Graduation Year

2011

Document Type

Dissertation

Degree

Ph.D.

Degree Granting Department

Anthropology

Major Professor

Lorena Madrigal

Keywords

ancient health, ecogeographic patterning, Egypt, Northeast Africa, Nubia, postcrania

Abstract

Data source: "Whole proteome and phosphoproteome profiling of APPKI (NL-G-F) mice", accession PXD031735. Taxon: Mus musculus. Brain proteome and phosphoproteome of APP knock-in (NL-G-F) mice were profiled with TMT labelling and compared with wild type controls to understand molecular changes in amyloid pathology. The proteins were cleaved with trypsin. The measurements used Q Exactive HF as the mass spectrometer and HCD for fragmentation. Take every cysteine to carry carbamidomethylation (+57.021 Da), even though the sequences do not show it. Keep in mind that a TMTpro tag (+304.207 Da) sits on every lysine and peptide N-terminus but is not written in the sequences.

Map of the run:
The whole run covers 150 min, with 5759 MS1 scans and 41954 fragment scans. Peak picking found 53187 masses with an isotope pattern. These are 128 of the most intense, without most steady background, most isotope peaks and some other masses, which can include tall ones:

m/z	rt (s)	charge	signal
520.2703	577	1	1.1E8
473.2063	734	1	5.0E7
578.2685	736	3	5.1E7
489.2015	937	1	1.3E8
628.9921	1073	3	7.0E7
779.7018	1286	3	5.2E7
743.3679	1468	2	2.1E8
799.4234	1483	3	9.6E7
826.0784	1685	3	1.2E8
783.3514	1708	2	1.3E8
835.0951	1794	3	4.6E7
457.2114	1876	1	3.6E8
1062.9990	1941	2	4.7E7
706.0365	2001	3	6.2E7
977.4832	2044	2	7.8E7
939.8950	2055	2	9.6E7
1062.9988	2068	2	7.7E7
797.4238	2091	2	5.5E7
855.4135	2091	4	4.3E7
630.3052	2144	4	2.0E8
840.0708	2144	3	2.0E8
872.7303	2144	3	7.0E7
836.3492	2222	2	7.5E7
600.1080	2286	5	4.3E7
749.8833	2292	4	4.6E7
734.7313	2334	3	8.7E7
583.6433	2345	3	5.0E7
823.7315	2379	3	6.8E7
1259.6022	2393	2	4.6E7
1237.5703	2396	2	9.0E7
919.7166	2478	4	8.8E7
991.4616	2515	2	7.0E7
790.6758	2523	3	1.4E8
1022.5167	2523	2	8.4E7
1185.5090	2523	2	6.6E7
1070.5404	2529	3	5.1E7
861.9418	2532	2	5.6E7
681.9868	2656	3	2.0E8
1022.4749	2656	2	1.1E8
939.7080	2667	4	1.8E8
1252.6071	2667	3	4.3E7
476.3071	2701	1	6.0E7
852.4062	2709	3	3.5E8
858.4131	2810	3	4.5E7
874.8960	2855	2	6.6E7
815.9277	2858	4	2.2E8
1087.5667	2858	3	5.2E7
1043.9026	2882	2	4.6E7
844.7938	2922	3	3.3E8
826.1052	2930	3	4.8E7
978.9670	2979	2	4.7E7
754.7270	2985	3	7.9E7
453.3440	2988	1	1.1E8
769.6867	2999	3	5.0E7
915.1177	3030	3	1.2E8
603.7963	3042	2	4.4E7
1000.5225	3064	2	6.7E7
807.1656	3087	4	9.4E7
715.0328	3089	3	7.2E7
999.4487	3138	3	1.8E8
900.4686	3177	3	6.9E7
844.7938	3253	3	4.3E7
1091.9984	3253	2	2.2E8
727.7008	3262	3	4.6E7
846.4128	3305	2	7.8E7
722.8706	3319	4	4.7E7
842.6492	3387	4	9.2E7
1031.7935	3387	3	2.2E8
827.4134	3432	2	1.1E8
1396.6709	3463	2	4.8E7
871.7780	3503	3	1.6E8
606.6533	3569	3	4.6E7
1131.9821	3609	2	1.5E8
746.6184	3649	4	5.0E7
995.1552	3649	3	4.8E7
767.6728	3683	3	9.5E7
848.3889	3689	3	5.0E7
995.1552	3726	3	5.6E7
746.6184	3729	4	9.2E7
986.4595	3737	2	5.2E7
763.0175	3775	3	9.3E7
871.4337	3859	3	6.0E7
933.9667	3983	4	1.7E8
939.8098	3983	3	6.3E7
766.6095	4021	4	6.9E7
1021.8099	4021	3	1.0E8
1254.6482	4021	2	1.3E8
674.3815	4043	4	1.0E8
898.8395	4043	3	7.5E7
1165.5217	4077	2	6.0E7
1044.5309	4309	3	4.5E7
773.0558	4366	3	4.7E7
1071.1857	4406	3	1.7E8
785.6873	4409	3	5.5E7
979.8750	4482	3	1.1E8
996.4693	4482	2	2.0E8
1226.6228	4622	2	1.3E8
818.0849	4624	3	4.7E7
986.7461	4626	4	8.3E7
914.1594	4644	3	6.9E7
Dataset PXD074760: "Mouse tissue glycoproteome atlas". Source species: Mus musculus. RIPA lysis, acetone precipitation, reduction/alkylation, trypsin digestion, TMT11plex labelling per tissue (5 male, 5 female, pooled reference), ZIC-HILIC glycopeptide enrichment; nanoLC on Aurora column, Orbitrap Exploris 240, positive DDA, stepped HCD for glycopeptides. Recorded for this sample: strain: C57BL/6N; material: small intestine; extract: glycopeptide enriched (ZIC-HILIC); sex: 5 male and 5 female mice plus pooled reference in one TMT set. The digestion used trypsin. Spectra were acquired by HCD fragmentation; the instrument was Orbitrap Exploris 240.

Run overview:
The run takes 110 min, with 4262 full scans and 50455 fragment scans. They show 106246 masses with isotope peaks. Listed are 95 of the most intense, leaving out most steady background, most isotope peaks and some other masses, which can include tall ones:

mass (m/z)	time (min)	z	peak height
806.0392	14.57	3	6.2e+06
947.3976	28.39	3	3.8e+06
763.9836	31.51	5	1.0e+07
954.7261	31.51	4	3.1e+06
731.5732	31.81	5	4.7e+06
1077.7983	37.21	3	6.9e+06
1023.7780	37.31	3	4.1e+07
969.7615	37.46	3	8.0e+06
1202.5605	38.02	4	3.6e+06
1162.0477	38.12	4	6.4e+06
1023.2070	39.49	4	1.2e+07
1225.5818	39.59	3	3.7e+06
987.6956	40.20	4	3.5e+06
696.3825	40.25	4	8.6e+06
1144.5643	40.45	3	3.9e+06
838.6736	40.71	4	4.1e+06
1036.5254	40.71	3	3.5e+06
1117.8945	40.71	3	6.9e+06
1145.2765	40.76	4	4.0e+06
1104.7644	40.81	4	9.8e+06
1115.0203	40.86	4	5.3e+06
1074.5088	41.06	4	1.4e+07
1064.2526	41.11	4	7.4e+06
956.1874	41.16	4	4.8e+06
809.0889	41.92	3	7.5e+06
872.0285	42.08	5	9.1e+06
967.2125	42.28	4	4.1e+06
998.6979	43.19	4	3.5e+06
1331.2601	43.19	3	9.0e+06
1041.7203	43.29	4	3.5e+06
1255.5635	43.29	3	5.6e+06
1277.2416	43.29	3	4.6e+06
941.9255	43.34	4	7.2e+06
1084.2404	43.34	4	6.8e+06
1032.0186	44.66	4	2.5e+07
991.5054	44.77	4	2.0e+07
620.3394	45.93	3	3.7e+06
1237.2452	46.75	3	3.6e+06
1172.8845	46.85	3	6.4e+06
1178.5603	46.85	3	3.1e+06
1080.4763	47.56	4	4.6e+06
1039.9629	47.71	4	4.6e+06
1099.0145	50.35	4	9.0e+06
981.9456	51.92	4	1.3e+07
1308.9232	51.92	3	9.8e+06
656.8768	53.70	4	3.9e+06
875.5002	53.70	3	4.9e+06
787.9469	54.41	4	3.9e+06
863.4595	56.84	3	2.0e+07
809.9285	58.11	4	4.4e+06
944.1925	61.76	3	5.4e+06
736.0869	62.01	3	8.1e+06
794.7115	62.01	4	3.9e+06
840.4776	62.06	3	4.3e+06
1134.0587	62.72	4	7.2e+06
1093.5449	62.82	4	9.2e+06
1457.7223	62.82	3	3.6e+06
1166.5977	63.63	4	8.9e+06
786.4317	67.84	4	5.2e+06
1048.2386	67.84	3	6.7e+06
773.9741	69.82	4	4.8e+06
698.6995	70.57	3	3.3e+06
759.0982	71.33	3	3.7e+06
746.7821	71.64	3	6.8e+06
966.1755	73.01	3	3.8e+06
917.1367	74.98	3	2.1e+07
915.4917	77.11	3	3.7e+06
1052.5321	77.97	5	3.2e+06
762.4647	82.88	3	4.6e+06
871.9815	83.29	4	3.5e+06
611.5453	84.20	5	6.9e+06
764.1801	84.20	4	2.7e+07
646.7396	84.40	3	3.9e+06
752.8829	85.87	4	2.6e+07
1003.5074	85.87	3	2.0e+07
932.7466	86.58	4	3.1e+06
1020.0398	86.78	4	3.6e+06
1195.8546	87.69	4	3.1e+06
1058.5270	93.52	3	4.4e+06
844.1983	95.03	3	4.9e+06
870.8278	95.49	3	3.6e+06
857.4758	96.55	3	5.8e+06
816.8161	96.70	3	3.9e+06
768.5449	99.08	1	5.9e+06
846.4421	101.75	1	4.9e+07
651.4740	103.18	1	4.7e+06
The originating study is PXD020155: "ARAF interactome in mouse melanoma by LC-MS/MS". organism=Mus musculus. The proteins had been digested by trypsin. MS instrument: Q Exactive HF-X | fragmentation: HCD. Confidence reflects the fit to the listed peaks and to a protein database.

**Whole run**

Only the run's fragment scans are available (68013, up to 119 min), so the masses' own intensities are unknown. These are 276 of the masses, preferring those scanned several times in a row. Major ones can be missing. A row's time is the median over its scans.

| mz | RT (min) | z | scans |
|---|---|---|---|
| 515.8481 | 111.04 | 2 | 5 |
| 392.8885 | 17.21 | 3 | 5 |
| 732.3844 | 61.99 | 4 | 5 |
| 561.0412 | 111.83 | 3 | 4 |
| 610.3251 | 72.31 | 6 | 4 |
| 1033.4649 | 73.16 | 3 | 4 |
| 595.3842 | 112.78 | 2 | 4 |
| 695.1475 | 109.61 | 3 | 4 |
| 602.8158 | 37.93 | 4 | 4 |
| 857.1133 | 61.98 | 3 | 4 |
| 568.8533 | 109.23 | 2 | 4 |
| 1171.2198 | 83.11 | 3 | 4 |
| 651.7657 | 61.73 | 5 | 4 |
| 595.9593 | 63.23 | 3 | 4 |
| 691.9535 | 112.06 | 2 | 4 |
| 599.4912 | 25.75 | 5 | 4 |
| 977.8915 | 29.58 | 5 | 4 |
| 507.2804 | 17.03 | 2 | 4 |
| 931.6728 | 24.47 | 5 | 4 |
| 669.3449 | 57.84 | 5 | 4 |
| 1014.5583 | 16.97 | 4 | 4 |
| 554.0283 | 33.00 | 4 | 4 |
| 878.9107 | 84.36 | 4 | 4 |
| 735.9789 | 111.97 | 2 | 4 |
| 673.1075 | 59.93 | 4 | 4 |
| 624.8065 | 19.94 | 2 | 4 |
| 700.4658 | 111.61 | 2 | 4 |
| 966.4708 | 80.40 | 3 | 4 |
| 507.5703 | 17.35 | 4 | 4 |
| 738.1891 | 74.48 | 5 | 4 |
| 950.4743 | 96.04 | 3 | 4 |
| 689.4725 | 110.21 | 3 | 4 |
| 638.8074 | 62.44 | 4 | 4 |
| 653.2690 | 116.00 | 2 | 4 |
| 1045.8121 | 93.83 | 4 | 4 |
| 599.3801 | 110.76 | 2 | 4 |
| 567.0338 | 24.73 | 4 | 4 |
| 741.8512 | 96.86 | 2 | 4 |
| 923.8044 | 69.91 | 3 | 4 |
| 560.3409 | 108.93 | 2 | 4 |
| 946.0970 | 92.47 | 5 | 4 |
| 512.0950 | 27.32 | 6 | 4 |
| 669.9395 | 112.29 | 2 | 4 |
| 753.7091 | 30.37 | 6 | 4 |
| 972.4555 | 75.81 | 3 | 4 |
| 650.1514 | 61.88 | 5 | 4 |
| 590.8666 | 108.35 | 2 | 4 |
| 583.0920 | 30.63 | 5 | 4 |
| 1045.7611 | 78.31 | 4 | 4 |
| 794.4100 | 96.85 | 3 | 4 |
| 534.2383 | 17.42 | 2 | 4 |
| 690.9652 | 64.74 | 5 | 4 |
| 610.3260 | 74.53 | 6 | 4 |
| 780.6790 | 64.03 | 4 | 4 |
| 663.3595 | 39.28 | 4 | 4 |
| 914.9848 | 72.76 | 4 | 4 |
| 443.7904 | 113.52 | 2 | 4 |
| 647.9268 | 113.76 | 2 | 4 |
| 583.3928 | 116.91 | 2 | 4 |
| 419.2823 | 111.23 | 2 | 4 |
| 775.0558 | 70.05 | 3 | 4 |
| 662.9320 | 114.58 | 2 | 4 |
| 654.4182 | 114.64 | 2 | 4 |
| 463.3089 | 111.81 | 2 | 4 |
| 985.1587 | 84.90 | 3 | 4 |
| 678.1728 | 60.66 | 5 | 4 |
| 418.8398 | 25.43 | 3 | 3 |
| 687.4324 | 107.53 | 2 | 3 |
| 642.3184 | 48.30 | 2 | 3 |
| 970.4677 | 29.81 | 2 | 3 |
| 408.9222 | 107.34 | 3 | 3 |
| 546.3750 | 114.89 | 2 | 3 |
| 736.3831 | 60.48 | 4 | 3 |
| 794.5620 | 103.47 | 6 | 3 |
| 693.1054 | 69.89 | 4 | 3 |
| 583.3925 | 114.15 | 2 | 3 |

Human body size and limb proportions can provide important information about adaptation, population movements, and health disparities. This study investigated changes in body size and limb proportions of adult Egyptians temporally and geographically in relation to climatological, sociopolitical and economic developments. It was predicted that Egyptian groups that experienced more environmental stress would be shorter and exhibit less sexual dimorphism. It was also predicted that Egyptians would be intermediate between higher and lower latitude populations in body form and limb length ratios. The main skeletal sample consisted of 492 males and 528 females, all adults from the Predynastic and Dynastic Periods, a time spanning c. 5500 BCE-600 CE. Egyptian body dimensions were compared to Nubian groups, as well as to modern Egyptians and other higher and lower latitude populations. The present study found a downward trend in ancient Egyptian stature for both sexes through time, as well as decreased sexual dimorphism in stature. The decreases may be associated with dietary and social stress with the intensification of agriculture and increased societal complexity. Modern Egyptians in the study's sample are generally taller and heavier than their predecessors; however, modern Egyptians exhibit relatively lower sexual dimorphism in stature. Ancient Egyptians have more tropically adapted limbs in comparison to body breadths, which tend to be intermediate when plotted against higher and lower latitude populations. These results may reflect the greater plasticity of limb lengths compared to body breadth. The results might also suggest early Mediterranean and/or Near Eastern influence in Northeast Africa.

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